Hello world of beer blogs,
What you have found here is yet another beer blog from a beer enthusiast and homebrewer. It is hard to know where one fits in with the hundreds of popular beer blogs on the Internet – blogs that cover nearly every style of beer, region of the country, and every aspect of homebrewing – but hopefully this will serve as a place for me to collect my thoughts about the US beer scene as I experience it (and have experienced it) as well as homebrew recipes and related activities.
Here is a brief introduction to me and my goals for myself and this blog in the coming years. First, I started brewing my own beer while I was in graduate school about 9 years ago. I started as an extract brewer, doing simple hoppy ales. As my beer tastes have evolved over the past decade I have also evolved as a homebrewer. I am now an all grain brewer (so all recipes posted here will be in that format, sorry) and make a variety of styles including hoppy ales, Berliner weiss and other “wild” ales. Currently, my favorite beers I brew (both will be discussed in later posts) are a simple Simcoe IPA and an Amarillo Saison with B. clausseniiand B. bruxellensis Trois. The saison is not too funky and easy to drink. Two great beers to have on tap in the home. I make a few stouts and explore other styles but haven’t refined recipes for many other styles.
Second, I am a biologist who works at a national lab and I am passionate about culturing organisms from bottles of commercial beer. Whenever possible, I will post techniques and results from different isolation experiments I run. I currently have approximately 50 different bacterial and yeast strains isolated from a few dozen breweries and beers. After isolation, I attempt to make small batch beers using these organisms to better understand what characteristics these organisms impart on the final product. Eventually the goal is to find blends of organisms that can be used to ferment interesting and unique beers.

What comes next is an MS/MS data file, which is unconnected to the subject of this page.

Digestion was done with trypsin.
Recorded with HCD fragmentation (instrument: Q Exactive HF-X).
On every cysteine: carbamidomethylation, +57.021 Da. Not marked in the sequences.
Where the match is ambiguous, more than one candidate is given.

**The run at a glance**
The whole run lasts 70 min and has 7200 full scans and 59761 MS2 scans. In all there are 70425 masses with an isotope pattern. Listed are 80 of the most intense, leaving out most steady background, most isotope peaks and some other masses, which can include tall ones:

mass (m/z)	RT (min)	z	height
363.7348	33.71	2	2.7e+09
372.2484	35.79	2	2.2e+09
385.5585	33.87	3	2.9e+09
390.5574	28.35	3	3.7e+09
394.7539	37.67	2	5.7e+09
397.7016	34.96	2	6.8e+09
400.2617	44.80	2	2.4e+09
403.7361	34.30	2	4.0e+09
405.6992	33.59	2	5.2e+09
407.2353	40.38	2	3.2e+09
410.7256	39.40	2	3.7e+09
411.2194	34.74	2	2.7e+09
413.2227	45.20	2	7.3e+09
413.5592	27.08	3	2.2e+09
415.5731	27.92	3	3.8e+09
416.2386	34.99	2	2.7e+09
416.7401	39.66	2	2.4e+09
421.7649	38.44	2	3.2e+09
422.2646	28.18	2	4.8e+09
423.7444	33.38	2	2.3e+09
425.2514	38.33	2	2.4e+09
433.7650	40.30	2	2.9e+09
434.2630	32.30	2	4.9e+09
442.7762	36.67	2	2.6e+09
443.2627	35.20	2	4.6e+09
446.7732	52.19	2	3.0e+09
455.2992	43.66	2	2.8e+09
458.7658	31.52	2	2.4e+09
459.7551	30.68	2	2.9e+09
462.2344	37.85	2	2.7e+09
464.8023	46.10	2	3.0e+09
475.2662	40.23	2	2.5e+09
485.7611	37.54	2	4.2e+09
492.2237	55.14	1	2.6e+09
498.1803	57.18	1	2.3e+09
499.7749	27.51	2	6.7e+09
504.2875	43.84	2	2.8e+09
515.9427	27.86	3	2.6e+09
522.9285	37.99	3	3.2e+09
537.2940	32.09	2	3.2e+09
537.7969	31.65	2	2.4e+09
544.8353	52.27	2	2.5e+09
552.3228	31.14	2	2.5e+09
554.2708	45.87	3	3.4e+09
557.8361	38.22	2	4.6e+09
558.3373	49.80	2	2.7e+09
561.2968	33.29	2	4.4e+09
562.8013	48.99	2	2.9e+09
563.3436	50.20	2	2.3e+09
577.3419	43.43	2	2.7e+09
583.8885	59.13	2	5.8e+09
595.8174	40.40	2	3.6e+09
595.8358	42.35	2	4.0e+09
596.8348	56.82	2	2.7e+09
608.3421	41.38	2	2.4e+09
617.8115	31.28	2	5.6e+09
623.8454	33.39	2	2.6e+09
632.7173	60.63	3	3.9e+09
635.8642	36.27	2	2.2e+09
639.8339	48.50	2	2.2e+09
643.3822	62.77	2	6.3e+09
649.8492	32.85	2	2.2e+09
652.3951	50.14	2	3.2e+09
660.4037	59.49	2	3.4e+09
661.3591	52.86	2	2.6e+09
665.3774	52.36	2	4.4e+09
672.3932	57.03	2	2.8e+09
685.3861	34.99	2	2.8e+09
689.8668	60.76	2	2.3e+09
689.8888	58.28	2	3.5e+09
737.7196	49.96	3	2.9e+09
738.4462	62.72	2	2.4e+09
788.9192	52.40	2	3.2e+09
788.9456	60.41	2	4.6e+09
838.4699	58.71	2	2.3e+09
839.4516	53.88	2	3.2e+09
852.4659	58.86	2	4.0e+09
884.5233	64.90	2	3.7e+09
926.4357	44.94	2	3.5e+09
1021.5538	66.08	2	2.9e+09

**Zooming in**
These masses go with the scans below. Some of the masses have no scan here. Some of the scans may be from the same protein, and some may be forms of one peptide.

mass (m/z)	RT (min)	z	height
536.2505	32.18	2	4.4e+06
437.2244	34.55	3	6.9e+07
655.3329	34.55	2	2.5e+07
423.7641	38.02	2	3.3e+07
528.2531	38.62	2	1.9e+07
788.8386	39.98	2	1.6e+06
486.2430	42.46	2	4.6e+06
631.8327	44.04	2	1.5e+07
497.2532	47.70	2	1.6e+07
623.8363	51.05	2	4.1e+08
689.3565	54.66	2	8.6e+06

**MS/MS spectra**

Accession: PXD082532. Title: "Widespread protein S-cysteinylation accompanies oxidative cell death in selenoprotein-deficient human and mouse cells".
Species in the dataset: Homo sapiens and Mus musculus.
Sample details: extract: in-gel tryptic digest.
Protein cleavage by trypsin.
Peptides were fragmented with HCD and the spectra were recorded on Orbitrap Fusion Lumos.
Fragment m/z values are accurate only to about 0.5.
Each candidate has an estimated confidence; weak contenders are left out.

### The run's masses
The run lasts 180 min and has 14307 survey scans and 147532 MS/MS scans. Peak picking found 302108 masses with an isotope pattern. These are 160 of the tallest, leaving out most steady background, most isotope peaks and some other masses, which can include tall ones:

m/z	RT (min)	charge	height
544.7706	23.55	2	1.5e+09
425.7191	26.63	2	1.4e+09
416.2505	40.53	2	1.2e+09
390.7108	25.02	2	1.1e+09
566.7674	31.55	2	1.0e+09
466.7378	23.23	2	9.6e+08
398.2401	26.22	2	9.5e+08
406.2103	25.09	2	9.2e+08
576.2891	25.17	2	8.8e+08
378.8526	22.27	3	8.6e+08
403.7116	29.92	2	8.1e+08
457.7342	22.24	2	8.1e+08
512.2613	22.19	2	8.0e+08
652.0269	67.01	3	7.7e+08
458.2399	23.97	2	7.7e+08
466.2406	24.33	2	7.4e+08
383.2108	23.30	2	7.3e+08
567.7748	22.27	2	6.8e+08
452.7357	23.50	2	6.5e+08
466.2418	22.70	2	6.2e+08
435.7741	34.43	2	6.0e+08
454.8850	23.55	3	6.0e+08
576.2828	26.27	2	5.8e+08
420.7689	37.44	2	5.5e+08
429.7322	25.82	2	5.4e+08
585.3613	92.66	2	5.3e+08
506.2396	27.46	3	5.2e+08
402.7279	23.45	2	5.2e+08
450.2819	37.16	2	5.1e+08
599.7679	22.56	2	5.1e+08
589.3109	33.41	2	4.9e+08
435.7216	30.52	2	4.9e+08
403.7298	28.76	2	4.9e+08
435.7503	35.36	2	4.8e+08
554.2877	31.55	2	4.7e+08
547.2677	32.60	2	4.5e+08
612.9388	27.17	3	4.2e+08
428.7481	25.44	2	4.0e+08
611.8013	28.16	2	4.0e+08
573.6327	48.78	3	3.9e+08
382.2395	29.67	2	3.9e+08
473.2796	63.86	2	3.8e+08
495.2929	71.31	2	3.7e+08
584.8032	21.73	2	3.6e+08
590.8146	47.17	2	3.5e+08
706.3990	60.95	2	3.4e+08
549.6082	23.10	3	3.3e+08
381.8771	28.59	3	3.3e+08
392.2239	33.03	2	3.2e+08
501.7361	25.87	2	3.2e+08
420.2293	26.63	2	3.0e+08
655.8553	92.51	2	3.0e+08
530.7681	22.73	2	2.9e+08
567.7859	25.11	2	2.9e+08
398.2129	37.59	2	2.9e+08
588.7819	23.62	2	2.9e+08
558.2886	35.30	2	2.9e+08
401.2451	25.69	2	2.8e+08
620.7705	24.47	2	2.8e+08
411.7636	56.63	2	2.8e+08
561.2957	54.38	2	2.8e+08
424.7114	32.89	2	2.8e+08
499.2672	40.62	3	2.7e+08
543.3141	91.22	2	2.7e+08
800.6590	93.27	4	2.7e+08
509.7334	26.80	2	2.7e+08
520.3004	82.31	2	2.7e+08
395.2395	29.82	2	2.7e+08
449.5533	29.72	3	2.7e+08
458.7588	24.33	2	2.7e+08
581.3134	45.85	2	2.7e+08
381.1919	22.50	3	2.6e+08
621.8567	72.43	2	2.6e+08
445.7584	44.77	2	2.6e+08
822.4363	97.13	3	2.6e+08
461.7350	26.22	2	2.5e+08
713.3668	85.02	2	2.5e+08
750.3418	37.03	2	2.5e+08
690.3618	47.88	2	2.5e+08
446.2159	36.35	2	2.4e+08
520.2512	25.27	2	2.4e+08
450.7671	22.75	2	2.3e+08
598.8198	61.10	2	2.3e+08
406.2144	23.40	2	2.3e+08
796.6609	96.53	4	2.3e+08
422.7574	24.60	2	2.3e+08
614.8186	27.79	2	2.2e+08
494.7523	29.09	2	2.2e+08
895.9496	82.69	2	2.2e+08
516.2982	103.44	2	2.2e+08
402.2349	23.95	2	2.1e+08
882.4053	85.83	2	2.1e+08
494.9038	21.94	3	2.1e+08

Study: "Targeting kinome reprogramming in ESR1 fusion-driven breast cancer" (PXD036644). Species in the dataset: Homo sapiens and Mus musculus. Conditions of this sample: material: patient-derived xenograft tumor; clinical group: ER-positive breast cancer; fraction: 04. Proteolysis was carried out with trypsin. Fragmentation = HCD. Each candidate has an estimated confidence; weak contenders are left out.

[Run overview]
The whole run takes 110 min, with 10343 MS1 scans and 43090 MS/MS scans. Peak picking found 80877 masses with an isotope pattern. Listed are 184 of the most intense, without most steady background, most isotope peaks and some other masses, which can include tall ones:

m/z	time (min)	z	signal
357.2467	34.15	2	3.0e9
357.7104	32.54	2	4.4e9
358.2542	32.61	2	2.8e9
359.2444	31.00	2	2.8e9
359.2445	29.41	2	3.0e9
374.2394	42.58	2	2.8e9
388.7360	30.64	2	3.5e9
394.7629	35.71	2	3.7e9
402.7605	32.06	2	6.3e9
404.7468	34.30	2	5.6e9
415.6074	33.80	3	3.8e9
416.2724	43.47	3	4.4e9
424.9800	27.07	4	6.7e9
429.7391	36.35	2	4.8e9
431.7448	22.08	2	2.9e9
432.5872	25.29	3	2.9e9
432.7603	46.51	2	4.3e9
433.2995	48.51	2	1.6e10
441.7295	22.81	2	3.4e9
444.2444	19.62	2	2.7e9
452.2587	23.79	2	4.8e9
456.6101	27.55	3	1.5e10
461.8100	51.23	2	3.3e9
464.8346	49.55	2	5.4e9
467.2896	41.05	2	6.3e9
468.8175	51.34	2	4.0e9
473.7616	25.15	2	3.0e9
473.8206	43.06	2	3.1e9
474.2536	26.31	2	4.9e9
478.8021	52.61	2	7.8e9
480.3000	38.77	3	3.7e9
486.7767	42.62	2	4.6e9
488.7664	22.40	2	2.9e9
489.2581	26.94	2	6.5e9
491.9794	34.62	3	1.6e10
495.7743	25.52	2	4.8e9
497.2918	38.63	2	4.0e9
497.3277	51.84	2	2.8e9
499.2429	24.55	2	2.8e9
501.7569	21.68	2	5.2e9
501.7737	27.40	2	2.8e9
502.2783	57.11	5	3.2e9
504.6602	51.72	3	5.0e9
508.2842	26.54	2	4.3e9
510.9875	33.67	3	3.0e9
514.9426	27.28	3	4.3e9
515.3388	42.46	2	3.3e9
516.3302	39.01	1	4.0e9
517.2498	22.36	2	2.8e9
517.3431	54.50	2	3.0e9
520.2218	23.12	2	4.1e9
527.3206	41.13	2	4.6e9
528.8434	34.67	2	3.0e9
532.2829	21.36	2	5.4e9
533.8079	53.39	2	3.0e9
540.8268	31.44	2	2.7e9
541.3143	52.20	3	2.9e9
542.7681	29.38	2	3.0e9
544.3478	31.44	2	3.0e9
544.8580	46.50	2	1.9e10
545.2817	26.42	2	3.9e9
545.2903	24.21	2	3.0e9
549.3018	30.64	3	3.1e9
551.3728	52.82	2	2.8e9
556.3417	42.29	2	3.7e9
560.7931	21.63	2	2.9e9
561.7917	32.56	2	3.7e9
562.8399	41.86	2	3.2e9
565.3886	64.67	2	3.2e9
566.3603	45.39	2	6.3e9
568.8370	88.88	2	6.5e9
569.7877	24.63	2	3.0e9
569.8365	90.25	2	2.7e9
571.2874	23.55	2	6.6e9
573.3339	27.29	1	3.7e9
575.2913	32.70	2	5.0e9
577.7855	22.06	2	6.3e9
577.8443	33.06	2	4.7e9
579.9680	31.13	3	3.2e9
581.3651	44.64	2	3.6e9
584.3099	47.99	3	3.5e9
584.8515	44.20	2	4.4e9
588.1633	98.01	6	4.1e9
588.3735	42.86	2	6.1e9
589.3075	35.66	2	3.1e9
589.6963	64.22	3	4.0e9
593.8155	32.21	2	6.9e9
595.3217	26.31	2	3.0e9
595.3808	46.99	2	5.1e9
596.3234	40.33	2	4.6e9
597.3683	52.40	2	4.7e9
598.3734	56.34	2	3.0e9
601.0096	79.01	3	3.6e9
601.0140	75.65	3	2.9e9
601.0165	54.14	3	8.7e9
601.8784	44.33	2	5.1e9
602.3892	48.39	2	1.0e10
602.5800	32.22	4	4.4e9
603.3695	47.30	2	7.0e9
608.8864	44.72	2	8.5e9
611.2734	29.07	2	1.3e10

Third, currently there is a beer renaissance happening in the United States (and other countries). Last year, a new brewery opened EVERY DAY in the United States. In my region, the mid-Atlantic Washington D.C. area, several new breweries have opened in the past few years including DC Brau, Atlas, Choc City, Port City, Lost Rhino, Baying Hound, Beltway Brewing, Bardo Beer Garden (opens soon), Milkhouse at Stillpoint Farms, Mad Fox, Bluejacket, Union Craft Brewing in Baltimore and several more to come. It is an exciting time to be a beer geek. I have met several of the owners and head brewers of these new breweries and some from older breweries in the area, as well. I hope to post profiles and interviews with them – figure out what they love about the beer scene and hopefully gain some insight into how the industry works.
Finally, I have an ultimate goal of owning and operating a small brewery myself. Yes, if I could be a bigger cliché, I’m not sure how. I’m a homebrewer that dreams of running a nanobrewery or something in the 5-10 barrel range. This blog will be partially devoted to my journey to see if this goal is feasible (financially and physically). I hope to brew on a commercial system, perhaps some collaboration beers with local breweries, just to figure out what the differences are and earn some technical knowledge of larger systems. In the meantime, though, I will have to settle for brewing great beer 5 gallons at a time and drinking new and interesting beers from the dozens of breweries in the area, more scheduled to open this year.
Now if you’ll excuse me, I have some beer to make and some more to drink. Next post will be up in a few days and will be a recipe and a beer review for a saison-like beer I recently brewed.
“I’ve only been in love with a beer bottle and a mirror.” ― Sid Vicious